• Because Summit owns many addiction treatment centers all over the country, our network of resources has suddenly become vast. Even here in central PA, we are now connected to and share information with two other centers equality committed to quality recovery programs. This makes it much easier for all of us to find the best care for clients.

Feeling good? We hope so. But this still doesn’t get to our point about change. Thoughts of opportunity or loss are thoughts of the future. Clinging to memories and “the-way-it-used-to-be” are thoughts of the past. But the future and the past are not real. The only reality is the reality of the present moment.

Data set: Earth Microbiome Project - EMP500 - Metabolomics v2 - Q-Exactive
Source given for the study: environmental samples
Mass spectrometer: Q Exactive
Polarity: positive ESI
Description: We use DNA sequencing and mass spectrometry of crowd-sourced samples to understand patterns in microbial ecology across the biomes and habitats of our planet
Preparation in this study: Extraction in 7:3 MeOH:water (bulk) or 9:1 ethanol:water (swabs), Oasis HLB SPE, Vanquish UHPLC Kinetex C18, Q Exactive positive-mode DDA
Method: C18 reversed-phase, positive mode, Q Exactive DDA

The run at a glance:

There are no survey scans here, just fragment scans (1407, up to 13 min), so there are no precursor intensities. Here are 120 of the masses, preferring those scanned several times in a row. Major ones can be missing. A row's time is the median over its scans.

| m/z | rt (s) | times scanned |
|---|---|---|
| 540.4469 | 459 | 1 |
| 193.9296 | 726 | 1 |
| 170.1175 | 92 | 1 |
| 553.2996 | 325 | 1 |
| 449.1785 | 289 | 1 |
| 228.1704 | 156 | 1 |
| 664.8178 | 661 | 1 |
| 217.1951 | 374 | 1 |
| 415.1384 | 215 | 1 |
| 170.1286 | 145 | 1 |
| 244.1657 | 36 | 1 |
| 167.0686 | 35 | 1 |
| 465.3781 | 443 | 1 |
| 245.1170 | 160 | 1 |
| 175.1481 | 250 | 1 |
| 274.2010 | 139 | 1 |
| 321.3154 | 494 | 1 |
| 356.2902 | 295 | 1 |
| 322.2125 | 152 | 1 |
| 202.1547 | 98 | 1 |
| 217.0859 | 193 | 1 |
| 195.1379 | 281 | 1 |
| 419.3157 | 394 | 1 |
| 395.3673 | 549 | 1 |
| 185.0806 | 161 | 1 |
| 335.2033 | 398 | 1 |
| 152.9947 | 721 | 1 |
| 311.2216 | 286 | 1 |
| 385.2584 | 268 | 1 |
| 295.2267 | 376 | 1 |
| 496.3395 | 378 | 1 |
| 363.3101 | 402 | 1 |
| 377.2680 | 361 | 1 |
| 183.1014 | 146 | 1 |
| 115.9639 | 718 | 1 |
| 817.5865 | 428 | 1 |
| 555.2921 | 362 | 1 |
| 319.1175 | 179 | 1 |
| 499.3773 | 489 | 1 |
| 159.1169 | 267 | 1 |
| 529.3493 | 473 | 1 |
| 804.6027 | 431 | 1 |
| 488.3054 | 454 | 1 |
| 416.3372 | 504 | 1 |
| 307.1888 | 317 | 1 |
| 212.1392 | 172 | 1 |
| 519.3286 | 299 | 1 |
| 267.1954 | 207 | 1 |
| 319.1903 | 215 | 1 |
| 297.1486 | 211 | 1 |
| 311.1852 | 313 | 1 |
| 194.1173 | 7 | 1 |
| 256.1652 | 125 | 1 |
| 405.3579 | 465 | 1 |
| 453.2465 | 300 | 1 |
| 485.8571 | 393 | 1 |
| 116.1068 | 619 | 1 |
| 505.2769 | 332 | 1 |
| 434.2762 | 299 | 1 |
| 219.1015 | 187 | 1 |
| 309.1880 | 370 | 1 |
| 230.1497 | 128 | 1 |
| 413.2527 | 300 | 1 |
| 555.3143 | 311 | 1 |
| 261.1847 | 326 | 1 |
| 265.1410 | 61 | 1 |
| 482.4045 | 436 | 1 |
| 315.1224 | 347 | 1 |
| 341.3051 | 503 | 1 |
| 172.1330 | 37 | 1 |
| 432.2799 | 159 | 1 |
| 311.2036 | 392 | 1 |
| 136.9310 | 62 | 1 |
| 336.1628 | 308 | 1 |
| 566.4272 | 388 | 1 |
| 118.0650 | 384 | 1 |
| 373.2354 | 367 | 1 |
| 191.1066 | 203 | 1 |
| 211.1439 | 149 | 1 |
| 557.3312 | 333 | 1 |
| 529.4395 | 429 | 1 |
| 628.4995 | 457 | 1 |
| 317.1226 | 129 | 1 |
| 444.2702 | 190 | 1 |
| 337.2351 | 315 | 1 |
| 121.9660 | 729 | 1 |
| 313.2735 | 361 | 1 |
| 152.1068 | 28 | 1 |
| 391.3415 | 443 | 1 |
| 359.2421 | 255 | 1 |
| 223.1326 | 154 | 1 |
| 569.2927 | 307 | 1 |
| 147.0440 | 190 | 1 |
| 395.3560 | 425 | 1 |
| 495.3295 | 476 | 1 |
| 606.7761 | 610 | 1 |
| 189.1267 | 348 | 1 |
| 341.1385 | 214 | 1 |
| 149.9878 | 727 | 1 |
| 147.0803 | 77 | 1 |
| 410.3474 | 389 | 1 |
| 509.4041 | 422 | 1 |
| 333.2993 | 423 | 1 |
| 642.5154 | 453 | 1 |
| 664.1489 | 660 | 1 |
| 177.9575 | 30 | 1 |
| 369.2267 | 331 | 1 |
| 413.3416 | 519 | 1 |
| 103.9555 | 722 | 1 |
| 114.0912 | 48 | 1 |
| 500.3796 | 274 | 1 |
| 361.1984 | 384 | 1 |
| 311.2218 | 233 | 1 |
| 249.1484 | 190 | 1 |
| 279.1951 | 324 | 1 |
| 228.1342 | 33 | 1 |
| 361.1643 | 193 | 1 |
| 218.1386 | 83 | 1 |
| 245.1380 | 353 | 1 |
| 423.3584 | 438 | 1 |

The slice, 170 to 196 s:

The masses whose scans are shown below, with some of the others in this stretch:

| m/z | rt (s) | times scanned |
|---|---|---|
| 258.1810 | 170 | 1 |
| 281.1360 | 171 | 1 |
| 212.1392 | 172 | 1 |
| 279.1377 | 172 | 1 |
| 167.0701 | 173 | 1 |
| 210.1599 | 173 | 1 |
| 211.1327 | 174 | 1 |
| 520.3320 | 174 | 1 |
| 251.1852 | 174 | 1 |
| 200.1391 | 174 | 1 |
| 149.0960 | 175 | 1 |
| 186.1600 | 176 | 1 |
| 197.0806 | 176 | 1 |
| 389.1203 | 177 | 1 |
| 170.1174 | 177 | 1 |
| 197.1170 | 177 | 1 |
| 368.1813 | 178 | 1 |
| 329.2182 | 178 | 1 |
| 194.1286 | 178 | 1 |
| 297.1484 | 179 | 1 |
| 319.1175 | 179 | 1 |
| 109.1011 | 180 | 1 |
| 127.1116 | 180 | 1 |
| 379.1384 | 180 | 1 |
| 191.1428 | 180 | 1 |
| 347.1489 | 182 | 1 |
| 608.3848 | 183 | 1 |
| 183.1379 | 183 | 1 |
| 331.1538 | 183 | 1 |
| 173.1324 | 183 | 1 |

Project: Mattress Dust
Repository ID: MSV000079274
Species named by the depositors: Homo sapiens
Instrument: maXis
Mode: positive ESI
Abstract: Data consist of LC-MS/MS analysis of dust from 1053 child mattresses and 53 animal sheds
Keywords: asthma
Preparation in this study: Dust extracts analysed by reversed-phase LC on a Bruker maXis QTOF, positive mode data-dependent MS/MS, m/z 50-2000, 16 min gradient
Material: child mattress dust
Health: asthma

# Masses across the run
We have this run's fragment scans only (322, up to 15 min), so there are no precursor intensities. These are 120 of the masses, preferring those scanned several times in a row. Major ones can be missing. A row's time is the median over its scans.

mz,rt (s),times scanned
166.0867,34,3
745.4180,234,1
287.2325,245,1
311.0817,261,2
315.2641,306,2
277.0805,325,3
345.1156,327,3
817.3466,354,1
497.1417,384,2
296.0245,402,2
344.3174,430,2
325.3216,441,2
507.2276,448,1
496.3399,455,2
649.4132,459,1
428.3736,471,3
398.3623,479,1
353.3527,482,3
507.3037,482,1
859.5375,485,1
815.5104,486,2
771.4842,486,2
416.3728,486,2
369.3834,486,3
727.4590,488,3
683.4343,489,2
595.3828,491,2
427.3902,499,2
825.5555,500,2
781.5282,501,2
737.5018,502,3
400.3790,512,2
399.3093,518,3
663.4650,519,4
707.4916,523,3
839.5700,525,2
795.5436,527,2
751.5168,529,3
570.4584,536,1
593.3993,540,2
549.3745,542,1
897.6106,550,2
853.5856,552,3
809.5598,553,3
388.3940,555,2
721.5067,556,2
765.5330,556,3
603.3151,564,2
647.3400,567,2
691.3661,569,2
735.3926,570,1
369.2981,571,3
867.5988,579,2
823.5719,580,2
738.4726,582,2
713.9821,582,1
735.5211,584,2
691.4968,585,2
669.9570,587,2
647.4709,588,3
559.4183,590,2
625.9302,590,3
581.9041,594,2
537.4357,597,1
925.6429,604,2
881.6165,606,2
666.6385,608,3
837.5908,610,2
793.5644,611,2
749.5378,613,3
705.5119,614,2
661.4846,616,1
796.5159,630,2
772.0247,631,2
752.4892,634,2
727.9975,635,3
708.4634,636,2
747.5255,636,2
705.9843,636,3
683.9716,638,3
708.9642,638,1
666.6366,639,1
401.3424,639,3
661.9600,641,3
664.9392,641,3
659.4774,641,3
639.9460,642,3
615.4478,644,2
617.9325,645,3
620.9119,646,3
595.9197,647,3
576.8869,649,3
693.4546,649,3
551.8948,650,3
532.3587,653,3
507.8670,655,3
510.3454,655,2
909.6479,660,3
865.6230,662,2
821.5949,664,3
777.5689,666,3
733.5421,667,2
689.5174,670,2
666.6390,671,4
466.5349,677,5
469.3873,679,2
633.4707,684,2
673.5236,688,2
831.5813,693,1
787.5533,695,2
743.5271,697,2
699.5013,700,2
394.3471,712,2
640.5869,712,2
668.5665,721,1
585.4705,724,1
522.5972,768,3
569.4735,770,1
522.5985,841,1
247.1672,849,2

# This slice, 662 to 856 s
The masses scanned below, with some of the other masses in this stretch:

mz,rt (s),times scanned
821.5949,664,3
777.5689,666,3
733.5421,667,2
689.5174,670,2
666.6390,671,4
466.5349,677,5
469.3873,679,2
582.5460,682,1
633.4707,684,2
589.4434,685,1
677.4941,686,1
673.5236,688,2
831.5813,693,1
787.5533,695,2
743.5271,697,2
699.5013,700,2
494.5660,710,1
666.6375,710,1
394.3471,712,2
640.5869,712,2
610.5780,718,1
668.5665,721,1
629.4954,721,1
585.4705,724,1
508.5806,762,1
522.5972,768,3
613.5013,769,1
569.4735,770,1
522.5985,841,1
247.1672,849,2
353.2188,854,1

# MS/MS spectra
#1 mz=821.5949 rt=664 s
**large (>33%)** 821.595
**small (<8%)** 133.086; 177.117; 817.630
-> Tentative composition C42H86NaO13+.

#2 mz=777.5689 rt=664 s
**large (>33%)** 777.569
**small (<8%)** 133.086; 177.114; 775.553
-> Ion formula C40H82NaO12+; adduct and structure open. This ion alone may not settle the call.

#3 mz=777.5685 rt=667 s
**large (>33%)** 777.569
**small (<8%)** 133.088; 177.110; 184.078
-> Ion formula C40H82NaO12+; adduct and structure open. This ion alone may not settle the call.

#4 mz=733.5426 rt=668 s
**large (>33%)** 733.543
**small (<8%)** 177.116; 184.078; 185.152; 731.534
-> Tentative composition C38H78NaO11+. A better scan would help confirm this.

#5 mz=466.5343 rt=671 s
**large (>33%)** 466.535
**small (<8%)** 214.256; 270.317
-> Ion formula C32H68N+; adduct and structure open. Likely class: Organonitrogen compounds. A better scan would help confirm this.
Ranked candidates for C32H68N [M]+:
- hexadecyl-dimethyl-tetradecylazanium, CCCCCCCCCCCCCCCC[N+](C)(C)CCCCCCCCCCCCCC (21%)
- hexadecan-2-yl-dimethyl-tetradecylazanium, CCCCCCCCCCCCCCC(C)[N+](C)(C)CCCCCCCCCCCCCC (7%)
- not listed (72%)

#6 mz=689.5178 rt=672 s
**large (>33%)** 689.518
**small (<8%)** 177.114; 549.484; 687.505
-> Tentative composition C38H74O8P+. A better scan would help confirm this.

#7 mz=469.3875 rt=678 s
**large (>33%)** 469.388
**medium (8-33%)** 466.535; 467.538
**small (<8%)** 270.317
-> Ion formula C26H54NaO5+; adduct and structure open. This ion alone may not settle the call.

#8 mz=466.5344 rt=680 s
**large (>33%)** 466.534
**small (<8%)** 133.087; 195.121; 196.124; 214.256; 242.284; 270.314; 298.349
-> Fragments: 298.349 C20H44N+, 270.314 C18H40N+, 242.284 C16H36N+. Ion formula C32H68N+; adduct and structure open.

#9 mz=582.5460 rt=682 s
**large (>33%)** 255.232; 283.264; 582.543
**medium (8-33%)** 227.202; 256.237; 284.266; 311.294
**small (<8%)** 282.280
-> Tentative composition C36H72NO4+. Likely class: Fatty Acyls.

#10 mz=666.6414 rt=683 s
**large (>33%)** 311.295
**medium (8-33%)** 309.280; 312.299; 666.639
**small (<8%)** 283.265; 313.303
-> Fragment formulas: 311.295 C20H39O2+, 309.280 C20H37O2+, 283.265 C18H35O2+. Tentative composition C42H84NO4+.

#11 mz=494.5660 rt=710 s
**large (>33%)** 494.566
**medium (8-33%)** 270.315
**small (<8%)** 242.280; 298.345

Consider this quote from Buddhist monk Pema Chodron: “When we think that something is going to bring us pleasure, we don’t know what’s really going to happen. When think something is going to give us misery, we don’t know. Letting there be room for not knowing is the most important thing of all.”

When we let ourselves not know, we surrender to the present. We give up our desire to control. We see our weaknesses without scorn, and we see our power without arrogance. We see that where we are in the present moment is always exactly where we need to be.

And so we say a fond goodbye to Michael and Jenny and wish them adventure and delight as they enter the next phase of their lives. We say hello to Summit and to change, looking forward with excitement even as we stay grounded, trusting that St. Joseph’s will always change and grow and always be exactly where it needs to be.